There are a number of factors that need to be considered in order to produce a successful life sciences project, according to HOK. For both individual buildings and campuses alike, key factors such as a site’s proximity to other life science users, academic and government research institutions and a live-work-play environment can be key. 

When it comes to programming and design, flexibility is also extremely important. Life science users—particularly start-ups—often begin in incubators and rapidly outgrow their spaces, meaning they are hesitant to commit to long term leases. In spaces like these, avoiding overspecialization is a priority.

For start-ups recently acquired by larger companies, as well as on larger campuses, there is a need to incorporate acquisitions seamlessly into a larger corporate culture. For spaces like these, avoiding overspecialization can be key.

“What we try to do with our projects is not create silos within the physical design, and that’s what most of these companies are looking for—synergy between different research groups,” said Williamson. “Within physical real estate, as soon as you start creating floors and separating groups by floor, you create a natural silo…From a design perspective, you’re responsible for coming in and drawing together floors to encourage interaction and collaboration.” 

Additionally, stated Williamson, it can be difficult for newcomers to measure the return on investment that collaboration spaces provide in a pro-forma, even though it is often where much of the innovation within a company occurs.

“What these larger organizations are realizing is that a lot of collaboration space, that soft space, is where they’re getting a lot of their innovation. There’s real value to that…but it takes away from the traditional efficiency ratios that we use to evaluate whether a design is highly efficient from a developer standpoint.”

It is becoming more commonplace for developers to introduce collaboration space into labs in an effort to decrease disruption to work by changing environments entirely. Project teams are also looking to create a better spatial connection between the research and support environments. Increasing visibility into lab spaces through increases in glass, sight lines and programming are pivotal for companies looking to showcase their work.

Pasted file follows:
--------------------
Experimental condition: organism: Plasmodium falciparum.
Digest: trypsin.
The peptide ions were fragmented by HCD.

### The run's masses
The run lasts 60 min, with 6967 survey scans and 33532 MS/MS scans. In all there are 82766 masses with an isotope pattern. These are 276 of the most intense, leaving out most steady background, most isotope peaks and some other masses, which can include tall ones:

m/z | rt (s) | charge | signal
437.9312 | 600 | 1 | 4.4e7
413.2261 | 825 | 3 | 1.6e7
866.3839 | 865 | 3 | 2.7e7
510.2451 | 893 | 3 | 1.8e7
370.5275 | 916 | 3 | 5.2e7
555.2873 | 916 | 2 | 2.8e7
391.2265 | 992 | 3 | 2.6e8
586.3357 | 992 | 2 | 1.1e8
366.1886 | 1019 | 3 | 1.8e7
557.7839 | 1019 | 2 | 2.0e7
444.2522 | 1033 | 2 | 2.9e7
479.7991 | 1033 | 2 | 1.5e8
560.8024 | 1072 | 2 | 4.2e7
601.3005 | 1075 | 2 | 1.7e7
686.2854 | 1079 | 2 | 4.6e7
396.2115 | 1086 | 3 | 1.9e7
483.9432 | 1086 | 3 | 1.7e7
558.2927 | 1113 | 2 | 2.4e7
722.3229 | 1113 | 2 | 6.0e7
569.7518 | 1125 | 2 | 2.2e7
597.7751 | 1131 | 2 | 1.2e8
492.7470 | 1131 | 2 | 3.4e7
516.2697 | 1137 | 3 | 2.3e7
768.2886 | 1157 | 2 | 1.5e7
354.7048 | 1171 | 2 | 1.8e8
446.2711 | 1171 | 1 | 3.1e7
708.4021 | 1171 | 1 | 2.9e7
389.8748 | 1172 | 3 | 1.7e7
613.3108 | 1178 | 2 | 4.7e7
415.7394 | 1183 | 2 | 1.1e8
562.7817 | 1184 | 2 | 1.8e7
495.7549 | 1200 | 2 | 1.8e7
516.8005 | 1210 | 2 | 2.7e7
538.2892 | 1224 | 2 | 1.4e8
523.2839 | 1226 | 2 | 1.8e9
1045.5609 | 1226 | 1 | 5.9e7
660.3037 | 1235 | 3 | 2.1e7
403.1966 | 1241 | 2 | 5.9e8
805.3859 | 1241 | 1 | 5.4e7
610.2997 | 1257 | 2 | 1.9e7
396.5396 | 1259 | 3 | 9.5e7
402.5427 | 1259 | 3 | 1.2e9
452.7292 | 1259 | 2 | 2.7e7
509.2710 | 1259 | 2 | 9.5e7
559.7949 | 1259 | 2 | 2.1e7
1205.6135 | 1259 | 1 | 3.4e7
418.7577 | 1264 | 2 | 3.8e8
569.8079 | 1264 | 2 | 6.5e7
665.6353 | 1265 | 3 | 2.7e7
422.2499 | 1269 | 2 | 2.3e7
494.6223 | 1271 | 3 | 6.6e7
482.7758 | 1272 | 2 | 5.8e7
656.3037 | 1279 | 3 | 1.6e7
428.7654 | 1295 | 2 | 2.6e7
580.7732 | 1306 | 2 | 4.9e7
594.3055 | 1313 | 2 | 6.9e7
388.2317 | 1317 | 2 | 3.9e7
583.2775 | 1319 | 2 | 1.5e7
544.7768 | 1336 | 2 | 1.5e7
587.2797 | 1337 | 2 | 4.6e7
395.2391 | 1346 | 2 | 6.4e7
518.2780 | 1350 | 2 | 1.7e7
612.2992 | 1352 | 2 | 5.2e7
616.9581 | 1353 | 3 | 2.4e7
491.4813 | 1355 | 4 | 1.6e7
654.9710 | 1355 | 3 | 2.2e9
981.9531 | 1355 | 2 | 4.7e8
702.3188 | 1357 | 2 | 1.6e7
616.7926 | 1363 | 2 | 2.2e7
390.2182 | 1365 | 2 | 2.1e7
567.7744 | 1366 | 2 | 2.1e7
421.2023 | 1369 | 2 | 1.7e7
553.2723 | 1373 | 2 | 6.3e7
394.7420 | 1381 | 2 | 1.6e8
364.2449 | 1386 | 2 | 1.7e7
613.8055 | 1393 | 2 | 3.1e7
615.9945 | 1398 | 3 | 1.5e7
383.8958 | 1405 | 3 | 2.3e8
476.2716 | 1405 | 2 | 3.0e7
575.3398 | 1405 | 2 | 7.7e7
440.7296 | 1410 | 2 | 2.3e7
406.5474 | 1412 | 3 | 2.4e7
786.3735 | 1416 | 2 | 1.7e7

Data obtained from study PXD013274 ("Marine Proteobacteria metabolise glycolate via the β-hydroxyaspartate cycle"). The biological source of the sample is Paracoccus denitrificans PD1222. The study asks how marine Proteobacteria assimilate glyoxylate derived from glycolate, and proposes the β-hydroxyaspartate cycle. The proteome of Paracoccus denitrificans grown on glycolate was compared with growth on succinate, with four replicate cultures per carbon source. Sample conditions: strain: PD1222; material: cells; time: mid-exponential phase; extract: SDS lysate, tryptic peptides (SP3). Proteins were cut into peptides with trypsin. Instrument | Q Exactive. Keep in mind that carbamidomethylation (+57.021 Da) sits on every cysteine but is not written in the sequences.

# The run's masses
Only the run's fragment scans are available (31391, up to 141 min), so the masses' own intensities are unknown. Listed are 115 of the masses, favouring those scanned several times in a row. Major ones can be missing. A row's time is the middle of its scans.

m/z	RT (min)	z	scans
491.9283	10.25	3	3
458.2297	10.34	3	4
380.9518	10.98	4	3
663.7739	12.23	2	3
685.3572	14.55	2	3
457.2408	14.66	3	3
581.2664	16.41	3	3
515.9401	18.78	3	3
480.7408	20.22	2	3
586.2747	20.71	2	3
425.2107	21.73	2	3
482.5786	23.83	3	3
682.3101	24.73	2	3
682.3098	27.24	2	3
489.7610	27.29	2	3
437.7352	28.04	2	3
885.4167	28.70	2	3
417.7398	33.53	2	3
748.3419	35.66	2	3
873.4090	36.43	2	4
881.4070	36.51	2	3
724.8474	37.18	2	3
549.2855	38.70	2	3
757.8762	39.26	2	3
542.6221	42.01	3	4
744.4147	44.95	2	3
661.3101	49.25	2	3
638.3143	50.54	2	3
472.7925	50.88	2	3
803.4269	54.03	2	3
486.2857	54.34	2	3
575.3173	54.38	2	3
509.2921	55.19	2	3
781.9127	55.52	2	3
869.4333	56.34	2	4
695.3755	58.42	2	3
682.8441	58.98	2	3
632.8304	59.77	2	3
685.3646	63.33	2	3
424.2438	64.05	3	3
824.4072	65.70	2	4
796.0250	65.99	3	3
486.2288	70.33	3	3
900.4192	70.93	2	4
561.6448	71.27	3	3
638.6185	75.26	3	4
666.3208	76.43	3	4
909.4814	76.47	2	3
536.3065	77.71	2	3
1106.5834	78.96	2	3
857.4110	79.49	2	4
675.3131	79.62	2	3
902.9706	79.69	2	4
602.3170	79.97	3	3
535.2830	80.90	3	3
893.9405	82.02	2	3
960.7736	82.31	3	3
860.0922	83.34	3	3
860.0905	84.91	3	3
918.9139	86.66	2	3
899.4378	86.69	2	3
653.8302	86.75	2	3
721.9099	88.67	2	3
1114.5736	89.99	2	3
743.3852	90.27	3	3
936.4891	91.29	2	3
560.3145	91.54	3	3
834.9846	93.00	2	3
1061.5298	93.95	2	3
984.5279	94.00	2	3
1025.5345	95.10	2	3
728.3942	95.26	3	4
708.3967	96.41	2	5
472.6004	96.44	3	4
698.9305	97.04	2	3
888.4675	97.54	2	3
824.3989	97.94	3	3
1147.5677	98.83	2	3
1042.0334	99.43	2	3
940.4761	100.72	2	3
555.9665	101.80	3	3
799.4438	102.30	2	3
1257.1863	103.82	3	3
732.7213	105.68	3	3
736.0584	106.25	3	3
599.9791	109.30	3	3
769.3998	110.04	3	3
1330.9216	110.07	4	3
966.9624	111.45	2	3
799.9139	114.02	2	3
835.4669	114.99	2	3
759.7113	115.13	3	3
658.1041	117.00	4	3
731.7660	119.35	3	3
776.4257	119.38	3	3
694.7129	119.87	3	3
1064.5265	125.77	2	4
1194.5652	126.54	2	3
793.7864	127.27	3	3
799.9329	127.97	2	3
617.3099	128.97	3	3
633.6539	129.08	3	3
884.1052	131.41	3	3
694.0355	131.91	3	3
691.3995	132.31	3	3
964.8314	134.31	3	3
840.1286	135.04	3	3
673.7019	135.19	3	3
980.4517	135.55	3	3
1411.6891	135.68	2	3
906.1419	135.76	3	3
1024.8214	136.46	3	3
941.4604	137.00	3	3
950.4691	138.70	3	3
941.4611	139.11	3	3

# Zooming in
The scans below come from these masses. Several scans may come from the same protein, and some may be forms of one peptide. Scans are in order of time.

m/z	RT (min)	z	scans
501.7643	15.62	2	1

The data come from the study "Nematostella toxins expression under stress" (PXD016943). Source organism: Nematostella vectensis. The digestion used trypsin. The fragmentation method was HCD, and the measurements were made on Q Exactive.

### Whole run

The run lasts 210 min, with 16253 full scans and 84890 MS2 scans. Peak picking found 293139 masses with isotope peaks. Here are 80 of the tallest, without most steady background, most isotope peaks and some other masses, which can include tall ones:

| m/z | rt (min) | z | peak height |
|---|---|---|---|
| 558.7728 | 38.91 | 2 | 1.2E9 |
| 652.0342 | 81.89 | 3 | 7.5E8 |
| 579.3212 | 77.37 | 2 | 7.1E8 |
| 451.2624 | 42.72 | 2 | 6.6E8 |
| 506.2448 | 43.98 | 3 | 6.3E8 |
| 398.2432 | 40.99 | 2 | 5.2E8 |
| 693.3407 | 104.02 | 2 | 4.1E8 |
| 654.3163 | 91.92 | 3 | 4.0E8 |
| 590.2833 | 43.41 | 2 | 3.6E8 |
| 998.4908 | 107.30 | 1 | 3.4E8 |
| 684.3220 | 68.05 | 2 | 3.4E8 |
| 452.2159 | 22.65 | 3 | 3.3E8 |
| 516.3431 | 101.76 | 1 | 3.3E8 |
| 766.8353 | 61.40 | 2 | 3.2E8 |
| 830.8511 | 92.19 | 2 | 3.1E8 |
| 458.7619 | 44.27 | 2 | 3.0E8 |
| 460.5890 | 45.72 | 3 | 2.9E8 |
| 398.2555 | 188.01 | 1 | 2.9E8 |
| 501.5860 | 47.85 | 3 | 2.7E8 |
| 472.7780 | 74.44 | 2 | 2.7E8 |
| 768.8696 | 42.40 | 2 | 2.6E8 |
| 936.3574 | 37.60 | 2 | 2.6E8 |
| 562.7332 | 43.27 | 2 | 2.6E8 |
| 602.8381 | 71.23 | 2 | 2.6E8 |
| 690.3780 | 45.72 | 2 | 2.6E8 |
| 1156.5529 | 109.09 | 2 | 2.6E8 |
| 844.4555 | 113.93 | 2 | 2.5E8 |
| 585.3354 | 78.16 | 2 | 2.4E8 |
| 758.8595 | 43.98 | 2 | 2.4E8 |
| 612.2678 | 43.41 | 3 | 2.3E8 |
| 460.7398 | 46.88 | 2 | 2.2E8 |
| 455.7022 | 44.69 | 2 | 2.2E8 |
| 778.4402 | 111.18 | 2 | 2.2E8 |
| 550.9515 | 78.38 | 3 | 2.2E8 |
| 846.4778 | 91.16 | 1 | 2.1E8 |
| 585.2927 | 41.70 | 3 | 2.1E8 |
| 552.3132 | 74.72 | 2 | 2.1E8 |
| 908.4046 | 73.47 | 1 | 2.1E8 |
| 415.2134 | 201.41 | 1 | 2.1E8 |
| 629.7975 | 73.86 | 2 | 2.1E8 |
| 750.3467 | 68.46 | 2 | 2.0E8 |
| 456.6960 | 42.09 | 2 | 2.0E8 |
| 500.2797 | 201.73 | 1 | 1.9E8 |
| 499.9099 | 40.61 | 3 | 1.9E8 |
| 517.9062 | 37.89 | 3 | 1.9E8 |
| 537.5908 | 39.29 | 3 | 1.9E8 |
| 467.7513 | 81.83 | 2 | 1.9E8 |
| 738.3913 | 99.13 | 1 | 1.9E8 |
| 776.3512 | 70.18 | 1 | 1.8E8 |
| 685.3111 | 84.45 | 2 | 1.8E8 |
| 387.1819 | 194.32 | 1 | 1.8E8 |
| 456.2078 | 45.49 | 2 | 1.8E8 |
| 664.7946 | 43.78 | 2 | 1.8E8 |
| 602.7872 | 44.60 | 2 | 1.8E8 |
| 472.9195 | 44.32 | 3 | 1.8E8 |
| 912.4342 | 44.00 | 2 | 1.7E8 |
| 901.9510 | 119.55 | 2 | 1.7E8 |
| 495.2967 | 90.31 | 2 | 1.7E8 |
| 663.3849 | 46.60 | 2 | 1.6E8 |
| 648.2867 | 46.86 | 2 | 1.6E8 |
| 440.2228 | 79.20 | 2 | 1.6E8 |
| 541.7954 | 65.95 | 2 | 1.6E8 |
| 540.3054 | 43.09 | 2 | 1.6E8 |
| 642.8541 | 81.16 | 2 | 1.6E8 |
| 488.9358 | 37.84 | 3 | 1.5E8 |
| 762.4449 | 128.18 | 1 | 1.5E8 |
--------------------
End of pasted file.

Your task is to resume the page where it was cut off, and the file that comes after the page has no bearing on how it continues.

Other major considerations for developers include structural and mechanical, particularly floor-to-floor heights, and, for those embarking on a innovation district-like project, the creation of amenities. 

“They have to create a whole ecosystem that supports that life science use and get people attracted to that area,” Williamson said.

Striking the balance can be feasible with proper planning and will ultimately lead to long-term viability of the asset. When thoughtfully done, new life sciences product should be able to support both growing and established companies at all stages of their business cycle.

“I think that there is going to be a flood of product on the market, and that it will range from substandard to product that is highly specialized, maybe over specialized,” said Williamson. “My advice is be cautious and be intentional about how you enter [the market].”